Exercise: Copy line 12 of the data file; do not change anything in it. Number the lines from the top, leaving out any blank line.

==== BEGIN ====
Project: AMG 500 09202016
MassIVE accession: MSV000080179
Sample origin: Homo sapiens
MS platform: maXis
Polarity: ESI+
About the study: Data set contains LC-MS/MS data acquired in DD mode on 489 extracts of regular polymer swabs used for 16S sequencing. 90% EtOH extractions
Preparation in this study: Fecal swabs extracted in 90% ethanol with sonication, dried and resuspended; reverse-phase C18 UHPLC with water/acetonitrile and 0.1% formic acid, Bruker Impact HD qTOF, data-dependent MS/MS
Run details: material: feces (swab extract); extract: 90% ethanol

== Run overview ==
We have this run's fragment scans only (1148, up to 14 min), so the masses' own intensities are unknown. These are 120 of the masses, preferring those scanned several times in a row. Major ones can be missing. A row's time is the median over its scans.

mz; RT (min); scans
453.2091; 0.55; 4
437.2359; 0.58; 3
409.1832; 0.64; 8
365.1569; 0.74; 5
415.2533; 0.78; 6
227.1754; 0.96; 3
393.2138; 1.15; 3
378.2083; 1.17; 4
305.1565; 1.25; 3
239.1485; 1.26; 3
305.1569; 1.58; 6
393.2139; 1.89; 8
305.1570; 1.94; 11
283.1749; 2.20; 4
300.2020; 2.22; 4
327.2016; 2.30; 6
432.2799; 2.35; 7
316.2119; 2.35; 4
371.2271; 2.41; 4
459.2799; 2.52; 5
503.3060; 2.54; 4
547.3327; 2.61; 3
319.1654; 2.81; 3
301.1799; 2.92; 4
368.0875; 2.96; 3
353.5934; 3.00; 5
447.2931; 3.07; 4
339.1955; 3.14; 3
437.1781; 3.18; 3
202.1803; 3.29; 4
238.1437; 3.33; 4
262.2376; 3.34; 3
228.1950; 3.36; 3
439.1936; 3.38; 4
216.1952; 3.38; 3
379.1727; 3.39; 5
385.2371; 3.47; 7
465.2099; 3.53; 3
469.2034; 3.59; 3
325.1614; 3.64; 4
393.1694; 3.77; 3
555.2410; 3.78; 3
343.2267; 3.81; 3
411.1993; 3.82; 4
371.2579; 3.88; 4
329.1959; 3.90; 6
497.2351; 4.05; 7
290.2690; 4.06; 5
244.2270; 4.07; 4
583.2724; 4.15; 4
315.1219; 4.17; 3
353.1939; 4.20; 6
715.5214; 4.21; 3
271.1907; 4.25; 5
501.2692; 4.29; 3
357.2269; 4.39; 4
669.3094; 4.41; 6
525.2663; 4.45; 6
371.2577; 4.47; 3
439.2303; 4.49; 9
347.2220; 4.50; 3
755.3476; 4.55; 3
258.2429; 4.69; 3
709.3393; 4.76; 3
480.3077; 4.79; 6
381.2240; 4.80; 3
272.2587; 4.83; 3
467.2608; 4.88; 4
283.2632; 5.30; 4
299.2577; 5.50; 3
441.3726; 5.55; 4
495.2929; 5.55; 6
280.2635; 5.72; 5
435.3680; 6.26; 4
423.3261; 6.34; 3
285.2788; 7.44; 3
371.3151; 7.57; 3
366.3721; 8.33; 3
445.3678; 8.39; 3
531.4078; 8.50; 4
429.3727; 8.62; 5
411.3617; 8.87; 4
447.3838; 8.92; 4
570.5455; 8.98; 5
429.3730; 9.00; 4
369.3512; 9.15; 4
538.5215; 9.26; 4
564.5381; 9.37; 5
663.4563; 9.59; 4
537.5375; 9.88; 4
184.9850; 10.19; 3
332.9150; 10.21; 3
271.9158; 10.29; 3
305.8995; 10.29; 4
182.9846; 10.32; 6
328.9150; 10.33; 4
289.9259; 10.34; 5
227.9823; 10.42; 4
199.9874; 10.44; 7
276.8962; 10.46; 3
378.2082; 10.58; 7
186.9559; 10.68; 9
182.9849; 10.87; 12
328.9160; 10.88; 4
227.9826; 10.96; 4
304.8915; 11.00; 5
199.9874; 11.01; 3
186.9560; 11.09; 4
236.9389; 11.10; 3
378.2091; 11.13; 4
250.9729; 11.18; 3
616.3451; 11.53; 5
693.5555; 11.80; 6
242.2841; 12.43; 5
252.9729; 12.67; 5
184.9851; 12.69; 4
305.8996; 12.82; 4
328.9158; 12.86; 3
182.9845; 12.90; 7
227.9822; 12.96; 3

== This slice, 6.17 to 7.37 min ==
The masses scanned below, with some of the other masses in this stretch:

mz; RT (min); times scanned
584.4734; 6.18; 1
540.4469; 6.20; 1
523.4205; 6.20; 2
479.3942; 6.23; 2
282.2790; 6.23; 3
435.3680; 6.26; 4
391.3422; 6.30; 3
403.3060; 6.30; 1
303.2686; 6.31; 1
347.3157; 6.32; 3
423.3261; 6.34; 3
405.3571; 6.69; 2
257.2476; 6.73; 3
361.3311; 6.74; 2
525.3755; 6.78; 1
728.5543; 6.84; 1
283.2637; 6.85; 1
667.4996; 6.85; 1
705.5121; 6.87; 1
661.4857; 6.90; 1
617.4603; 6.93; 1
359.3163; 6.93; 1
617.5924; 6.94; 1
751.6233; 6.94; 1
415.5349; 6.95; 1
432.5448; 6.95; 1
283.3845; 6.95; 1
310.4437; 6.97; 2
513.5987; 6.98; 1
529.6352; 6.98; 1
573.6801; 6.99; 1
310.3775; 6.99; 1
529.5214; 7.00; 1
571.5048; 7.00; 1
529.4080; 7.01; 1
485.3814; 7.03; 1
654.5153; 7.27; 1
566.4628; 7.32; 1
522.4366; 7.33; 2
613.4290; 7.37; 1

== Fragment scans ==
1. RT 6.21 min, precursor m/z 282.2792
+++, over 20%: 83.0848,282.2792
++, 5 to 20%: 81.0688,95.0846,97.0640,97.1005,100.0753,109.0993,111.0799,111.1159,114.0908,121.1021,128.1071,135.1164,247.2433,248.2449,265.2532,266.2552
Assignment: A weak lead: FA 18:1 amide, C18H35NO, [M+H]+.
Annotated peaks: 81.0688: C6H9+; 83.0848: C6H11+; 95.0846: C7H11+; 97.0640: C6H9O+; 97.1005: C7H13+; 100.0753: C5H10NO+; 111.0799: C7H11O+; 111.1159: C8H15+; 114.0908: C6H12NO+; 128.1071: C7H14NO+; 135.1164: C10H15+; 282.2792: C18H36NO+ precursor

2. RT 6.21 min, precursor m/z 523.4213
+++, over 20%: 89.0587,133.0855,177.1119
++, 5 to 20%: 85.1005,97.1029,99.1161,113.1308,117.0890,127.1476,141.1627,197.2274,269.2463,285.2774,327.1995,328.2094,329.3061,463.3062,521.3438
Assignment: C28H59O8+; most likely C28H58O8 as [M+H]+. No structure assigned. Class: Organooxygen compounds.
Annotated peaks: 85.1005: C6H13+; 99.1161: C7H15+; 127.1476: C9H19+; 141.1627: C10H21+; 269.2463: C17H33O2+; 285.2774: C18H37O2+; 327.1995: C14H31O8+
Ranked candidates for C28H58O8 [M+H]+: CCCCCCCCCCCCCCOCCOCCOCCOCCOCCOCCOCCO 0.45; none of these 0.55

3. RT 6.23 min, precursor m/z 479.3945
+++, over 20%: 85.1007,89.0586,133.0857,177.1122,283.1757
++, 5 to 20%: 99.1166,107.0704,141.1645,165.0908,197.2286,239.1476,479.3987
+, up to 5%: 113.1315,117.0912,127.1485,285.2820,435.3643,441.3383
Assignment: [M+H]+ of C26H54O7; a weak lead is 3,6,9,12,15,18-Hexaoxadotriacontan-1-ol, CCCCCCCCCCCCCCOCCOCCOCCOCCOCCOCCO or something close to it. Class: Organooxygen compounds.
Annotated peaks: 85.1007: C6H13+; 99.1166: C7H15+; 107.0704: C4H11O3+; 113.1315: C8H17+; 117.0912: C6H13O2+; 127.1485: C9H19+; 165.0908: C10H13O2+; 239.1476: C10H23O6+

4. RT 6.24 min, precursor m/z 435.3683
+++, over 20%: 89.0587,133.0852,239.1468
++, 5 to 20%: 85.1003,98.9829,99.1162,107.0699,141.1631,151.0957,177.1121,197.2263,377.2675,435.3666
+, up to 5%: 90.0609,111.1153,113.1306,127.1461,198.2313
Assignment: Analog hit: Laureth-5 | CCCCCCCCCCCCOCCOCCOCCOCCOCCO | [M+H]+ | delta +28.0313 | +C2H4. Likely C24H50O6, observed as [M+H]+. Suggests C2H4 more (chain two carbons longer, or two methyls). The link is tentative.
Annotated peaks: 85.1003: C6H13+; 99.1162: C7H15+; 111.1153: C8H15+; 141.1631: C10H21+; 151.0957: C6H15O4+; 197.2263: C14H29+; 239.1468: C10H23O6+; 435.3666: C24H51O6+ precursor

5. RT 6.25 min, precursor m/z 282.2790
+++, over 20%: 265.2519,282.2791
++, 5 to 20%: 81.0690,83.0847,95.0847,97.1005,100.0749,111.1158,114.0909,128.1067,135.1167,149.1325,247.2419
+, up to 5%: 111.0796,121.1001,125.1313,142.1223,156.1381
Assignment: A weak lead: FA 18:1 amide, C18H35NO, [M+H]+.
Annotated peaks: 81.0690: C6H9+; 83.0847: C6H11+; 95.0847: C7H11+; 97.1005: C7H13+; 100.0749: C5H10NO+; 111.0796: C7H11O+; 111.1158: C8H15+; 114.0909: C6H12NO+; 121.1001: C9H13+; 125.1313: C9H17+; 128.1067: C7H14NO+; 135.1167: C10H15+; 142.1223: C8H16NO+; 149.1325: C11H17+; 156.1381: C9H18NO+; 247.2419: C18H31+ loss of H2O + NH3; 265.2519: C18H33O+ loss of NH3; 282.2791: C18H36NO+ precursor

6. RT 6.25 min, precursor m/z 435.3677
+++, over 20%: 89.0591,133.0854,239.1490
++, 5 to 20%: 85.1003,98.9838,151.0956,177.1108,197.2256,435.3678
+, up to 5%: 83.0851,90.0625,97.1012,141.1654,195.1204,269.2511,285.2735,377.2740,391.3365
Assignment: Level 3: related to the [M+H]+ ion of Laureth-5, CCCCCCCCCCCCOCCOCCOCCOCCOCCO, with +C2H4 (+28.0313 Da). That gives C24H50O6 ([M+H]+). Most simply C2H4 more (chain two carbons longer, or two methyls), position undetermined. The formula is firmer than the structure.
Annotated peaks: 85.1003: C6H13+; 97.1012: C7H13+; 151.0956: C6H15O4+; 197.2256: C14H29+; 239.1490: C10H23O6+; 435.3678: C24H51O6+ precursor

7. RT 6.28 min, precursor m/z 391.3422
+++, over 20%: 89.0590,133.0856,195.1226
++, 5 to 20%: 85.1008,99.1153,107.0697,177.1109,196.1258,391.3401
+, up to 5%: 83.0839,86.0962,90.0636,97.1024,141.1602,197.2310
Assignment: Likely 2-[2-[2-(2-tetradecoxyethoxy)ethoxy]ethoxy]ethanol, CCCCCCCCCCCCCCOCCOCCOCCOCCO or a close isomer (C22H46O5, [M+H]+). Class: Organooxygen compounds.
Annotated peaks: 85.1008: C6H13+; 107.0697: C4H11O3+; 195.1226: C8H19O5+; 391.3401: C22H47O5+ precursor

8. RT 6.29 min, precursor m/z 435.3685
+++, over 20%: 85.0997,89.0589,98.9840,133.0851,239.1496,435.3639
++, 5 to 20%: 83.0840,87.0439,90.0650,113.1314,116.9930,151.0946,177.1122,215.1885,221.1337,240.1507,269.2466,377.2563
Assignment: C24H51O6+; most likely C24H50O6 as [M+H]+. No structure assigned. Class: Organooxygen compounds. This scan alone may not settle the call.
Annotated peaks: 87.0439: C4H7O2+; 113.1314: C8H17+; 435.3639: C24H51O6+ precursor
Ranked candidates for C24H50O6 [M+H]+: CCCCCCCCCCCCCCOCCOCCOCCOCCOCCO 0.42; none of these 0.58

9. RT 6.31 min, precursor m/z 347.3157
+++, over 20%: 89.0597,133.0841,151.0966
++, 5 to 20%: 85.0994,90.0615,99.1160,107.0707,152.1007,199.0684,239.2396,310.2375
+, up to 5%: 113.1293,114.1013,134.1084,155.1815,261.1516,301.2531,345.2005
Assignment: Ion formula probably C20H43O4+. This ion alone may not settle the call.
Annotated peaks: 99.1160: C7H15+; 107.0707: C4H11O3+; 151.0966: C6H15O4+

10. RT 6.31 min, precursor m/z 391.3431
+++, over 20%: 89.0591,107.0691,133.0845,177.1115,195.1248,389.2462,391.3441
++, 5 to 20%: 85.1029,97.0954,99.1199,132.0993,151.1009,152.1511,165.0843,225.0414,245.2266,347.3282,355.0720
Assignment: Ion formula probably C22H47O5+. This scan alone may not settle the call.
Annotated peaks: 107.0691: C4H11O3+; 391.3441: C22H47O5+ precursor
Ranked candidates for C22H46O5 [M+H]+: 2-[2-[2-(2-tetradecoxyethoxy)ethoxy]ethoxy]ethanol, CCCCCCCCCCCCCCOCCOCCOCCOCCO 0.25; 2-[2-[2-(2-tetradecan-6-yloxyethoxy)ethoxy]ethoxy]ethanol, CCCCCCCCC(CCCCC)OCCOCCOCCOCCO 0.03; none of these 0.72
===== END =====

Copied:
453.2091; 0.55; 4